A month after Malta closed its harbours to migrant rescue vessels, ships stuck in harbour have still had no word from the authorities as to when and if they will be allowed to set sail.
Three ships were impounded on June 29, including the MV Lifeline, which two days earlier had entered Malta with 233 migrants on board after having been stranded at sea for six days until a diplomatic solution was reached to allow it to berth.
The other two ships are the Seefuchs, which, like the Lifeline, is facing questions over its registration, and the Sea Watch 3. The NGO Sea Watch, which operates the vessel, also runs the search plane Moonbird, which has similarly been grounded.
“For our reconnaissance airplane, according to a letter by the Maltese authorities, the fact that we do search and rescue was enough reason to ground us,” a Sea Watch spokeswoman told the Times of Malta.
“There are no serious grounds for our ship to be detained. The port authorities only told us that our registration is being reviewed and until now we haven’t heard about any results. For all the last years, there have been no problems, so the reason is obviously only a tactic to stall us.”
For all the last years, there have been no problems, so the reason is obviously only a tactic to stall us
A spokesman for the NGO Sea Eye, which operates the Seefuchs, also said they had no update on the ship’s situation while alleged irregularities in its registration are reviewed.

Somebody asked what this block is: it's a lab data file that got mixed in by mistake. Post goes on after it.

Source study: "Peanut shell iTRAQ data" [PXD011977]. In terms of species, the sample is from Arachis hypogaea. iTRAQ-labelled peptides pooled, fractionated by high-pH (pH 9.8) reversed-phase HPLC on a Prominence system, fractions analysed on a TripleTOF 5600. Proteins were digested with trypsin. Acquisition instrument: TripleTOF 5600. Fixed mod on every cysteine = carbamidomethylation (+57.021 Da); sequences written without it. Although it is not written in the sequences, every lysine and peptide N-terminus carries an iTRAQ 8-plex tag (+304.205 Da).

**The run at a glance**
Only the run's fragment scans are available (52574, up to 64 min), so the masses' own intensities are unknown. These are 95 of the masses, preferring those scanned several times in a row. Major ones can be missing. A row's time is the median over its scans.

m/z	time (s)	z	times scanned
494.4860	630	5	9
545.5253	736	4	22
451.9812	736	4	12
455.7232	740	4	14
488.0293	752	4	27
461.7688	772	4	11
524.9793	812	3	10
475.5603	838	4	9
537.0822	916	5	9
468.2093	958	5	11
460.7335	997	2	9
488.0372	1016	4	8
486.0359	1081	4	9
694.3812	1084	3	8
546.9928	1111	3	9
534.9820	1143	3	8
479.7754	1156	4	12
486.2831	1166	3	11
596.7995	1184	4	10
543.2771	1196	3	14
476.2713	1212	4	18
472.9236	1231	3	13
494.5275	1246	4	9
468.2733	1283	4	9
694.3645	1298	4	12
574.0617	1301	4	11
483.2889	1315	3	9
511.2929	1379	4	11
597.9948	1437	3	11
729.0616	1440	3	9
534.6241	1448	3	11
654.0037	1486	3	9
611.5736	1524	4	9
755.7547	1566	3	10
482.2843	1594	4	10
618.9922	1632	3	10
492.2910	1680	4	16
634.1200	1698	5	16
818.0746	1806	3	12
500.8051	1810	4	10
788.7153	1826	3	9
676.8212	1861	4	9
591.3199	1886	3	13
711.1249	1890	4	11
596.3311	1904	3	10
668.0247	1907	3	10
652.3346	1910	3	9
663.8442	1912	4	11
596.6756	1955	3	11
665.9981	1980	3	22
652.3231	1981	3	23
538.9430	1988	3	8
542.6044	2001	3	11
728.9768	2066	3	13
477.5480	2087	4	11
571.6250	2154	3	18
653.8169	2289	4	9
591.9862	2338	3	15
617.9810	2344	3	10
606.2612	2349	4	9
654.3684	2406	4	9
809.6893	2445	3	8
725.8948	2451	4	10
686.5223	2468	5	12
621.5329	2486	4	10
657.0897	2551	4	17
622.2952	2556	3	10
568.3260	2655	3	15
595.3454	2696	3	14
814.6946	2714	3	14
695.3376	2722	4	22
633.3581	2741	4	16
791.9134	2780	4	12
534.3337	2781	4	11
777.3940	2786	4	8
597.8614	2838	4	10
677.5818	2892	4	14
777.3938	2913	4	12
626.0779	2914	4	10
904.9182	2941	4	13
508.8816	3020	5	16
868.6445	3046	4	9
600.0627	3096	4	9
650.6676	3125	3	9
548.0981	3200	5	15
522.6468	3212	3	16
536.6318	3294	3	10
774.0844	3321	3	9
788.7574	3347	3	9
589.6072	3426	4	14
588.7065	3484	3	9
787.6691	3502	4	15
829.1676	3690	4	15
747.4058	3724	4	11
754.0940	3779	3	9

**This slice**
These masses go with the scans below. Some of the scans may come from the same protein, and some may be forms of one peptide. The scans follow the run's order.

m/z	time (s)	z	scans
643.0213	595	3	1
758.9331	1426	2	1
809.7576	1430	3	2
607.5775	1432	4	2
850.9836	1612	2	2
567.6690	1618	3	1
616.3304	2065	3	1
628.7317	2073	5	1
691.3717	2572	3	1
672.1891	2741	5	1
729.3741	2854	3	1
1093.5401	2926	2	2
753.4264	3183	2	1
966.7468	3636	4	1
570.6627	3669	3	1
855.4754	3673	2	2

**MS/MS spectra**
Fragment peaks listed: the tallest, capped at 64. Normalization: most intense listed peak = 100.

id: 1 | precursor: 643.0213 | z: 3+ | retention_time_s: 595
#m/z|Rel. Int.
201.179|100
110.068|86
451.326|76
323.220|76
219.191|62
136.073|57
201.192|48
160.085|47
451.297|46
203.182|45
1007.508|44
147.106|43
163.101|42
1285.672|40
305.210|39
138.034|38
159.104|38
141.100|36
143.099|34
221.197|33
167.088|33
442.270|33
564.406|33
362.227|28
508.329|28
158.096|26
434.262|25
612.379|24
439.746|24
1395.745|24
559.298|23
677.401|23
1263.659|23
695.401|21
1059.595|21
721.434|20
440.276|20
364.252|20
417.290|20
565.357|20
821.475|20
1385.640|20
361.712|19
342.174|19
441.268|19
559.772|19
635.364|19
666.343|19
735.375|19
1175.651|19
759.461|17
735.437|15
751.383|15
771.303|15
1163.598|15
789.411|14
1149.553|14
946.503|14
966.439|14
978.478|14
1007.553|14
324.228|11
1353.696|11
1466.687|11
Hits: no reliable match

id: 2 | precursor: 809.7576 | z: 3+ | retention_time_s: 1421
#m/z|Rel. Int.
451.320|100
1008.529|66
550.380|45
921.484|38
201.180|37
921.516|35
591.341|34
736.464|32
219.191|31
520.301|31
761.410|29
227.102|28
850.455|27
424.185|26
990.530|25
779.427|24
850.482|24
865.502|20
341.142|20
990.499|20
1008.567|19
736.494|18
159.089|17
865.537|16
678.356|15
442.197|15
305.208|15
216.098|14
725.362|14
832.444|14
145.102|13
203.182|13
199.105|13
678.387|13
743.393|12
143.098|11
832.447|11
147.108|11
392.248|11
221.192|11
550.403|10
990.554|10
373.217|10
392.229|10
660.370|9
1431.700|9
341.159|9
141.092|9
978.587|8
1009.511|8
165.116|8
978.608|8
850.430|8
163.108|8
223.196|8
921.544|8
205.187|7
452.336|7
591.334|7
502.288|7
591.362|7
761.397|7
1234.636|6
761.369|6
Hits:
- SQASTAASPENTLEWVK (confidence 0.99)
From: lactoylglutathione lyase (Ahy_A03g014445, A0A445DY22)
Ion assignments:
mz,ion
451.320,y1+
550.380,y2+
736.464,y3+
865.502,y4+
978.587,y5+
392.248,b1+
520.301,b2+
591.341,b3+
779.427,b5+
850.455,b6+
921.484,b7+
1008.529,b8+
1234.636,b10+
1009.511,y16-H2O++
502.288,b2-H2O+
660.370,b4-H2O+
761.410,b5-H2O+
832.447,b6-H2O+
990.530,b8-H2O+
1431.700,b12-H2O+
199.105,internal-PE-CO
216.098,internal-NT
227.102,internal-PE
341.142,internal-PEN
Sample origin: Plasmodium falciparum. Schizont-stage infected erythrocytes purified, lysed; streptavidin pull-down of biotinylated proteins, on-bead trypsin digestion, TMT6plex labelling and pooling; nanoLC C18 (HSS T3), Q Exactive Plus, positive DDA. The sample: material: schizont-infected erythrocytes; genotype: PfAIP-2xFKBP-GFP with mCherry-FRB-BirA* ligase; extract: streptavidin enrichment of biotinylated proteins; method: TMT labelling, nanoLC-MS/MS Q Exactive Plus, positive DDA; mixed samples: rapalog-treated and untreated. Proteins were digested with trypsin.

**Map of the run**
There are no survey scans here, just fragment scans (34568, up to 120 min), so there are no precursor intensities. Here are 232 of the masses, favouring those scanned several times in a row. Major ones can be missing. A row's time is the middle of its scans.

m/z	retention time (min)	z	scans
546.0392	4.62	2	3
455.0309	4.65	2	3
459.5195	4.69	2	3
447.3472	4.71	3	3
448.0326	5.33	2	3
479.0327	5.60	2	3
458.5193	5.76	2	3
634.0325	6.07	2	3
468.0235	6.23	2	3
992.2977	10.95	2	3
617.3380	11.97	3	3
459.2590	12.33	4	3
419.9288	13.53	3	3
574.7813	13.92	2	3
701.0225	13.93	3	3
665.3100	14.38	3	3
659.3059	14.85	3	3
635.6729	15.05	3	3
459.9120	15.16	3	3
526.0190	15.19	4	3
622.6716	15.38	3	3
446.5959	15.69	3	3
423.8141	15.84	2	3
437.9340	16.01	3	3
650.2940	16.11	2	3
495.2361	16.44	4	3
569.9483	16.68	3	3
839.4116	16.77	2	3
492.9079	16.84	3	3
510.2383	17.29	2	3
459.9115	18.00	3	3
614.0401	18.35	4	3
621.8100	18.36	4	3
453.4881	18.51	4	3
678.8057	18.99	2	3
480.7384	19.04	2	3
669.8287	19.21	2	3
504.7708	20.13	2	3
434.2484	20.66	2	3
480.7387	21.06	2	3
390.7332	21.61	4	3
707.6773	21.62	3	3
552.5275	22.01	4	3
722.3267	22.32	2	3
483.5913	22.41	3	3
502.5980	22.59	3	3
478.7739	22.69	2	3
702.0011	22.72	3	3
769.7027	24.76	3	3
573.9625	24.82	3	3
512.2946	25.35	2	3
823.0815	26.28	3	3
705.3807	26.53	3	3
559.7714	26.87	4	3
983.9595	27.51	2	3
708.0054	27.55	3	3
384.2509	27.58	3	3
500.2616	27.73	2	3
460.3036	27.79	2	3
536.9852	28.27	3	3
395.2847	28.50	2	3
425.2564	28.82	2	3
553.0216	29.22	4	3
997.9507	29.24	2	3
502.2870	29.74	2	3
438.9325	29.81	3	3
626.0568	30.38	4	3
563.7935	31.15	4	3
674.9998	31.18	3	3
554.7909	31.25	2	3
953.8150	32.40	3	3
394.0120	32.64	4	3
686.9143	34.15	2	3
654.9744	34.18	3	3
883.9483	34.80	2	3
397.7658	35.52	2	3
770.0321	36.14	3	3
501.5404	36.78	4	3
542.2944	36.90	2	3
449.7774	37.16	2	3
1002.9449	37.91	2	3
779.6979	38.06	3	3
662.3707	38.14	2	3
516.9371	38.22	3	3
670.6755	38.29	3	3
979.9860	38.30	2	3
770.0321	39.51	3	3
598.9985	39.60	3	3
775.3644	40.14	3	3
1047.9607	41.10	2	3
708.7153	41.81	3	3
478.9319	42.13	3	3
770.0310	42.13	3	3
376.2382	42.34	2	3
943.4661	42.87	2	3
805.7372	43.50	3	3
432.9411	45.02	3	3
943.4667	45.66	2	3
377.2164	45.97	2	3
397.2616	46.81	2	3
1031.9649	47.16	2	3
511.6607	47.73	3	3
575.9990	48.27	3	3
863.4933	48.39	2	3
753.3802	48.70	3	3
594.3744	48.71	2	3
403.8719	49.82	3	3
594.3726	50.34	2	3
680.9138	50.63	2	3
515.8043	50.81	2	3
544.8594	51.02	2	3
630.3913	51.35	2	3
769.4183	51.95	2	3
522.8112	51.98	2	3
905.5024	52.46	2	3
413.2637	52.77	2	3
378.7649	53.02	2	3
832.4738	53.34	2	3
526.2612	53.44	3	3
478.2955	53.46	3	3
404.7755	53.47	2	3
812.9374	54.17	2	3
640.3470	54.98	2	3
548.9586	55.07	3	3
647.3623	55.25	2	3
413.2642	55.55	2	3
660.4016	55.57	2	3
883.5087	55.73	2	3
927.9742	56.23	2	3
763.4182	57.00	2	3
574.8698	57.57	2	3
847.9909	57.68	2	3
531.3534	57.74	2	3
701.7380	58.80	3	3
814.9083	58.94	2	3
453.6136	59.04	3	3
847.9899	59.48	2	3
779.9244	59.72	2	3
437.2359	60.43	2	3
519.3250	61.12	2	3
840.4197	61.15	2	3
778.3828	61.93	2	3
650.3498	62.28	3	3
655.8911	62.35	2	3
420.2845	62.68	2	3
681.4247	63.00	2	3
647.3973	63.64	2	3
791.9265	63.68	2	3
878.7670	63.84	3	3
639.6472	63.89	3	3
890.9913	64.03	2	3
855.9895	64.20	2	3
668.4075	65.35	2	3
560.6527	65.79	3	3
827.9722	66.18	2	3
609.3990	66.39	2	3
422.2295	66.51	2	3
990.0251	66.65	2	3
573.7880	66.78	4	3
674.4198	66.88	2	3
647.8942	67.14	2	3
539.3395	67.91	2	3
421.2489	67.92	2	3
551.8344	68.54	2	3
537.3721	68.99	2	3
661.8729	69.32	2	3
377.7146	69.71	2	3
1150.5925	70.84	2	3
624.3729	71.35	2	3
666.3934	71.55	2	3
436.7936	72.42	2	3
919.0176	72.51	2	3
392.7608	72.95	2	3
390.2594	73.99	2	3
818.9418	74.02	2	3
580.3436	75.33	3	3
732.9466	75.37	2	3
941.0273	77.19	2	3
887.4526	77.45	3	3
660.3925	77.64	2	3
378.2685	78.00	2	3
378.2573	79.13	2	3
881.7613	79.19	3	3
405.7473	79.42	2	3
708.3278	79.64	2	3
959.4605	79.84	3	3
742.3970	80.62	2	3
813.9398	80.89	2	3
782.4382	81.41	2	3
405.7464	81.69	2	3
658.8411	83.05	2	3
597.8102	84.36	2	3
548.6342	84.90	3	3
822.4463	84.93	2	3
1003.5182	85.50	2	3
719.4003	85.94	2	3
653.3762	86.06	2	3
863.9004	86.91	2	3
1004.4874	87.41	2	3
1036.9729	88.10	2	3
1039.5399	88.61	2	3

The captain of the MV Lifeline is facing charges in court of steering an unregistered vessel, which the authorities say was only registered as a pleasure yacht, and sailing in international waters without a flag state.
The Home Affairs Ministry and the Prime Minister’s Office did not respond to questions regarding what progress had been made on the investigations and when the measures against the three vessels might be lifted.
The government said previously: “Malta needs to ascertain that operations being conducted by entities using its port services and operating within the area of Maltese responsibility are in accordance to national and international rules”.
It also said the measures would remain in place “pending reviews and current investigation”.
The move to close Malta’s ports – following a similar decision made by Italy – was denounced by humanitarian organisations, which say that, without rescue vessels patrolling the waters, migrants will be left to die or be returned to face inhuman conditions in Libyan detention camps.
According to figures from the International Organization on Migration, 210 people died trying to cross the Mediterranean Sea in July, after another 629 had perished in June.
Last week, the European Commission offered to shoulder the cost of taking in migrants from boats in the Mediterranean, paying out €6,000 for each migrant and funding hundreds of expert personnel to help process the mostly African migrants seeking asylum in Europe.
Italy has denounced the offer as far too little, though it agreed to open its ports to the EU’s naval rescue operation Sophia for the next five weeks until EU talks can come up with a new solution.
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